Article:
The men of the 108th
ROCK ISLAND, Ill. (KWQC) – It’s history in our own backyard. The southwest corner of the National Cemetery on Arsenal Island is where 50 Union soldiers from the 108th U.S. Colored Infantry are buried. Civil War historian Ed Reiter calls it hallowed ground. The final resting place for black soldiers who guarded Confederate prisoners on the Island during the Civil War.
Most of the headstones are original and so are the stories behind them. The soldiers enlisted in the Union Army. Most were from Kentucky. They joined the military to fight against the system that had kept them enslaved for so many years.There were 980 Black Soldiers in the 108th.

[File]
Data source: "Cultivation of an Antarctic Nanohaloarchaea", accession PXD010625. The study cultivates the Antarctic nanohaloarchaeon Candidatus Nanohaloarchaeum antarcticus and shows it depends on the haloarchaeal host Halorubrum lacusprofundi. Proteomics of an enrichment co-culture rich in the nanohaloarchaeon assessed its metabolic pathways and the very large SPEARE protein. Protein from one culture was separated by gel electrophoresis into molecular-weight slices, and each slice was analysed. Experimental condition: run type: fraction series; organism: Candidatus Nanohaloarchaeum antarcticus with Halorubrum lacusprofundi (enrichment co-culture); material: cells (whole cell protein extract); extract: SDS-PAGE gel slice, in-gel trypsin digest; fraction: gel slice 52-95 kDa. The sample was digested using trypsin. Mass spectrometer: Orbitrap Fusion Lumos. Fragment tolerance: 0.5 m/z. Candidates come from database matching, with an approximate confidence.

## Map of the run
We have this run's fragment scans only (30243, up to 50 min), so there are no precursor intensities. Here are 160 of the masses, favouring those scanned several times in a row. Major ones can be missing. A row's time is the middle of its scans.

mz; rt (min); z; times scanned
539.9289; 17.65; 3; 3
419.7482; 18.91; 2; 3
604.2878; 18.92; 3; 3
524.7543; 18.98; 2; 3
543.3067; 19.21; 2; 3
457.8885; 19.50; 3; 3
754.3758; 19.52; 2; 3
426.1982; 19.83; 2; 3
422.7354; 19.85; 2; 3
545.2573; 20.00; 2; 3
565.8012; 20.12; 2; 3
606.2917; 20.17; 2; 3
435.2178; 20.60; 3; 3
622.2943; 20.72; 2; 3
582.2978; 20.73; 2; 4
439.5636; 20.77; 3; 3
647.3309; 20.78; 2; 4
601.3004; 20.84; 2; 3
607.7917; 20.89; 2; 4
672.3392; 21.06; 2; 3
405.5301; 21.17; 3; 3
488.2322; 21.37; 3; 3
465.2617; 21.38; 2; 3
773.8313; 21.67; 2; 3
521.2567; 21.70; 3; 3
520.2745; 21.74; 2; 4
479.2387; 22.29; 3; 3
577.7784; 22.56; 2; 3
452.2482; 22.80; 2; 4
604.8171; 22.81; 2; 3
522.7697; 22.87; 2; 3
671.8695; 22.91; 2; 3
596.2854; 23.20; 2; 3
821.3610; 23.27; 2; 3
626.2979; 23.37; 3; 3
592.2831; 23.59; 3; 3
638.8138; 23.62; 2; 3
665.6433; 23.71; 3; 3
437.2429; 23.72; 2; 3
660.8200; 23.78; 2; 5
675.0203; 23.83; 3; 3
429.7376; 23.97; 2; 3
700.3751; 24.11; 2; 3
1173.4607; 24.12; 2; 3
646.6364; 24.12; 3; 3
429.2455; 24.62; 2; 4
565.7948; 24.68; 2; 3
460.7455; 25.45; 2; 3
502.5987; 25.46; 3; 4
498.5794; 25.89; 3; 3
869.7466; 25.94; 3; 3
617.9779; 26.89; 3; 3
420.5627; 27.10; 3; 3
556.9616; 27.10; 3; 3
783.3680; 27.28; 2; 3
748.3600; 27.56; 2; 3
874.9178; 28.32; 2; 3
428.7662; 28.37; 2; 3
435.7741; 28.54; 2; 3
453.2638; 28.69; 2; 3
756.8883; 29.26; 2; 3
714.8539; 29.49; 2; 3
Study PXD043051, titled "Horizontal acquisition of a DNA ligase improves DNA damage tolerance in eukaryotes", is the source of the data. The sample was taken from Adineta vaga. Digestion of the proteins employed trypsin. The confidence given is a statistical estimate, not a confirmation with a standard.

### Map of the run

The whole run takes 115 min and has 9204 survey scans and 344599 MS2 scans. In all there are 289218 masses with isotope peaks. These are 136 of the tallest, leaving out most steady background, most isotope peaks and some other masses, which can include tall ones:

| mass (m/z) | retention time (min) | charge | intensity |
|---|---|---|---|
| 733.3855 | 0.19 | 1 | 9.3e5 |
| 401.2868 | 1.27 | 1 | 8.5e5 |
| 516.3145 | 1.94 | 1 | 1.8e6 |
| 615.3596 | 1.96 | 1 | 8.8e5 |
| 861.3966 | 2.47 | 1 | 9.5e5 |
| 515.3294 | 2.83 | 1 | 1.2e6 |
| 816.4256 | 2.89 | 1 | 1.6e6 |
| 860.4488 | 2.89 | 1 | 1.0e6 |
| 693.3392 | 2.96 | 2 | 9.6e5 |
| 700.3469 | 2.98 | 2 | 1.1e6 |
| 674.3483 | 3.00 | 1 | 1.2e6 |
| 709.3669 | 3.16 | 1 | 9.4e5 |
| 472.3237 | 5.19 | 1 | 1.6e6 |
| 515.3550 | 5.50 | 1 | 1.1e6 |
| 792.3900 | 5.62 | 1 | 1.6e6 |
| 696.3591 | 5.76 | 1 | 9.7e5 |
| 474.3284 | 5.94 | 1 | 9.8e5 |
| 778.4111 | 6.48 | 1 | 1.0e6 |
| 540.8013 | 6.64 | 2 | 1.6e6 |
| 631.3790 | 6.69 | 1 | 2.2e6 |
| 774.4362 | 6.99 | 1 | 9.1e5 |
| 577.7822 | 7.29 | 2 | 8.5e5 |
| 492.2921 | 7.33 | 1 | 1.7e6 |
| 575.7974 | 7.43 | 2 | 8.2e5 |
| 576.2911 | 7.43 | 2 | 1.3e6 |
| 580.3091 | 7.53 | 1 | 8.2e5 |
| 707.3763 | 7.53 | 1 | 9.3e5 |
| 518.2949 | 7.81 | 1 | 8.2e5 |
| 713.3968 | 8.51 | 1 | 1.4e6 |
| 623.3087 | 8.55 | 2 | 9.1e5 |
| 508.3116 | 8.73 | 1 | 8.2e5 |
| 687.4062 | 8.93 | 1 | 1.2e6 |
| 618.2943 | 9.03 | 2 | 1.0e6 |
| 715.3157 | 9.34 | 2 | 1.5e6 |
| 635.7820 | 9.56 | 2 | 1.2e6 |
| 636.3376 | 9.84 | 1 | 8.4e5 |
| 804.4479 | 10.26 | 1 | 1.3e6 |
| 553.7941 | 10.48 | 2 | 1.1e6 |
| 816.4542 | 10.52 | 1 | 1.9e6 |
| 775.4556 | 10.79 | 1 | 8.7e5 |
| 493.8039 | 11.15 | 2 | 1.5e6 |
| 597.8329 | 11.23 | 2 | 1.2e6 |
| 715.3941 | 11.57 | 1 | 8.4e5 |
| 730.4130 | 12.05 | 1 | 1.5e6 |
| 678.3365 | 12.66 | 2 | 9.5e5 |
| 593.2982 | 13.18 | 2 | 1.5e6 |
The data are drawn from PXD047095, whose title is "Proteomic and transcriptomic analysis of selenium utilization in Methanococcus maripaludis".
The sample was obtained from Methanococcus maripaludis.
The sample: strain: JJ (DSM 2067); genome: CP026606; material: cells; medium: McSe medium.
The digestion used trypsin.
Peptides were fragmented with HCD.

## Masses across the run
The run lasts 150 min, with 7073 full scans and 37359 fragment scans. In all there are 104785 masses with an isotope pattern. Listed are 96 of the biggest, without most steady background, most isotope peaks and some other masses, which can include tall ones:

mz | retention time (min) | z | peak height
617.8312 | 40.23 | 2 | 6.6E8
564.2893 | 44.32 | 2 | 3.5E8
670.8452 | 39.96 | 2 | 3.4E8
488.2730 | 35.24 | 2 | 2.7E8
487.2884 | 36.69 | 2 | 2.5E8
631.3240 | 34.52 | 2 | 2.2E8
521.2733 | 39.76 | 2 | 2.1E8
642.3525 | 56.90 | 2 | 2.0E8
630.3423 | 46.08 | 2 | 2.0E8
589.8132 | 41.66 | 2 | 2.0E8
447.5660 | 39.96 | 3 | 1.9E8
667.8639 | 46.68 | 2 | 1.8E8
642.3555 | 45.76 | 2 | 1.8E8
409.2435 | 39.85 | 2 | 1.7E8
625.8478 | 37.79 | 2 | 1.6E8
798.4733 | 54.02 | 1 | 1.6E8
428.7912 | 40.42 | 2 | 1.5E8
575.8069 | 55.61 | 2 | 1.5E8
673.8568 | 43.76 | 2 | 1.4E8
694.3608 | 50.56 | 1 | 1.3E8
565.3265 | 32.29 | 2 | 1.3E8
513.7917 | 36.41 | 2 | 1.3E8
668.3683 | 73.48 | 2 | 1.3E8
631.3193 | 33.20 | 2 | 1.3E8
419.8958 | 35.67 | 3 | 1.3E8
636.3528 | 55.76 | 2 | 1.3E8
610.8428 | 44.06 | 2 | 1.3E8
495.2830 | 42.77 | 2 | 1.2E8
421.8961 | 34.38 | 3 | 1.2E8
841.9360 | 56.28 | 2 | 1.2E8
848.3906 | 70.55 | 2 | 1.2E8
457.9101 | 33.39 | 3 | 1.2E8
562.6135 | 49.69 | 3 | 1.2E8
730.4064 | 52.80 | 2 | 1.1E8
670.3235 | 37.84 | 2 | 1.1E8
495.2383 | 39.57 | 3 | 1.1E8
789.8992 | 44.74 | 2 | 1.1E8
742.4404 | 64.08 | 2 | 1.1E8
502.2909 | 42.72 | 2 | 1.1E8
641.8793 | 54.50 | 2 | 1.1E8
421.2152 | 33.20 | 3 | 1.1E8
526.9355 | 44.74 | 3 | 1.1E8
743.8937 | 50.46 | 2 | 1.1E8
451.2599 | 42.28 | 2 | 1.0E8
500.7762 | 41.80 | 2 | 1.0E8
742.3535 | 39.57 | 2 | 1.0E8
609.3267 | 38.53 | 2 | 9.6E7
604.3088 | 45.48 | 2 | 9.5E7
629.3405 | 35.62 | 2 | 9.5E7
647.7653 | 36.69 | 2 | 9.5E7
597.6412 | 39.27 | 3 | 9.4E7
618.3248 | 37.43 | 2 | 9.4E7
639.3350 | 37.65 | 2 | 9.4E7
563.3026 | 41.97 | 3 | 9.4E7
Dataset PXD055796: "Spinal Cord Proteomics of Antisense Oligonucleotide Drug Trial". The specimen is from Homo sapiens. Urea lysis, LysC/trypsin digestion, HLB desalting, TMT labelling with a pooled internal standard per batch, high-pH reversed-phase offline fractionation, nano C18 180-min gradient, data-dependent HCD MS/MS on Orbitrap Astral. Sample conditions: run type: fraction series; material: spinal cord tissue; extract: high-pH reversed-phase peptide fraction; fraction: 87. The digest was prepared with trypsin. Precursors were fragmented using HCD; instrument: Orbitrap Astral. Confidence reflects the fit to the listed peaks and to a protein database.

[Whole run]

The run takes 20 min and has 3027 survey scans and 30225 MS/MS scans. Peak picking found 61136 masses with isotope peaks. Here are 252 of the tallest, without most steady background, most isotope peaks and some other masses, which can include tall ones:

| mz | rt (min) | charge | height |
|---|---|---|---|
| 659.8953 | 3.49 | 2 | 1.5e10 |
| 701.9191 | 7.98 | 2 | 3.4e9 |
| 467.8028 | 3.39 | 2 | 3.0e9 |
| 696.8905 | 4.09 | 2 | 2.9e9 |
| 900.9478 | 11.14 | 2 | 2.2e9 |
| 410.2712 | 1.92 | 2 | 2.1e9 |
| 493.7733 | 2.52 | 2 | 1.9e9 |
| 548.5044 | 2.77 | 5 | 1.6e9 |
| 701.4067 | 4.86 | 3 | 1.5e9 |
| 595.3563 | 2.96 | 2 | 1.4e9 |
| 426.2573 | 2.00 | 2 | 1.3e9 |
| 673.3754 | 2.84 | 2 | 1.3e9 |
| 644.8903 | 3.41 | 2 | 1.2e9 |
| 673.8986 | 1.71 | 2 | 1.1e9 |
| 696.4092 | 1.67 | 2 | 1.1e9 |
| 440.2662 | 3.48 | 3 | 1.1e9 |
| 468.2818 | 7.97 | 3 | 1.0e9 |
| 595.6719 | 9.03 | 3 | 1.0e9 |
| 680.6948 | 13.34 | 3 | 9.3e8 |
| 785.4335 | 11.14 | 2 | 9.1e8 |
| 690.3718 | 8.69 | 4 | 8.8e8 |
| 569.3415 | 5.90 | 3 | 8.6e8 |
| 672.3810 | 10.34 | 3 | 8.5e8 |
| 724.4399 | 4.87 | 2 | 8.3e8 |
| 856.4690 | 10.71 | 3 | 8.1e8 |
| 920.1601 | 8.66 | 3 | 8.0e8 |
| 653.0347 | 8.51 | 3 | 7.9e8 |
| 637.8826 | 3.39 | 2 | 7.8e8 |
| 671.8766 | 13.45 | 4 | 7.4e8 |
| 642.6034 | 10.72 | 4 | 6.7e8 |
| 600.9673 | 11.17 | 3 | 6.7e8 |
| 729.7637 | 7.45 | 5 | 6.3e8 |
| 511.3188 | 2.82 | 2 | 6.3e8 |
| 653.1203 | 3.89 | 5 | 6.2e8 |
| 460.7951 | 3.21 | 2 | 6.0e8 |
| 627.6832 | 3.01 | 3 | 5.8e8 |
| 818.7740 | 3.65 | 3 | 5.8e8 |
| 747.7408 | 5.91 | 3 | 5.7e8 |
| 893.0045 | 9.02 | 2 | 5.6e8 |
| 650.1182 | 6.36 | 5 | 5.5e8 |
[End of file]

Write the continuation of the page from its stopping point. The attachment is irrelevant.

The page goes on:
Ed Reiter says generally they would walk a guard post for about four hours.Then, they were relieved by other guards.Often, disease was rampant. Death rate for the prisoners was 17 percent. Many Confederate soldiers also had smallpox.
This year is a milestone. One hundred fifty years ago, fifty of the Black Union Soldiers were buried in the original post cemetery. Ed Kreiter says the men gave up their newly won freedom to become soldiers fighting for what they believed in and establishing their important place in history.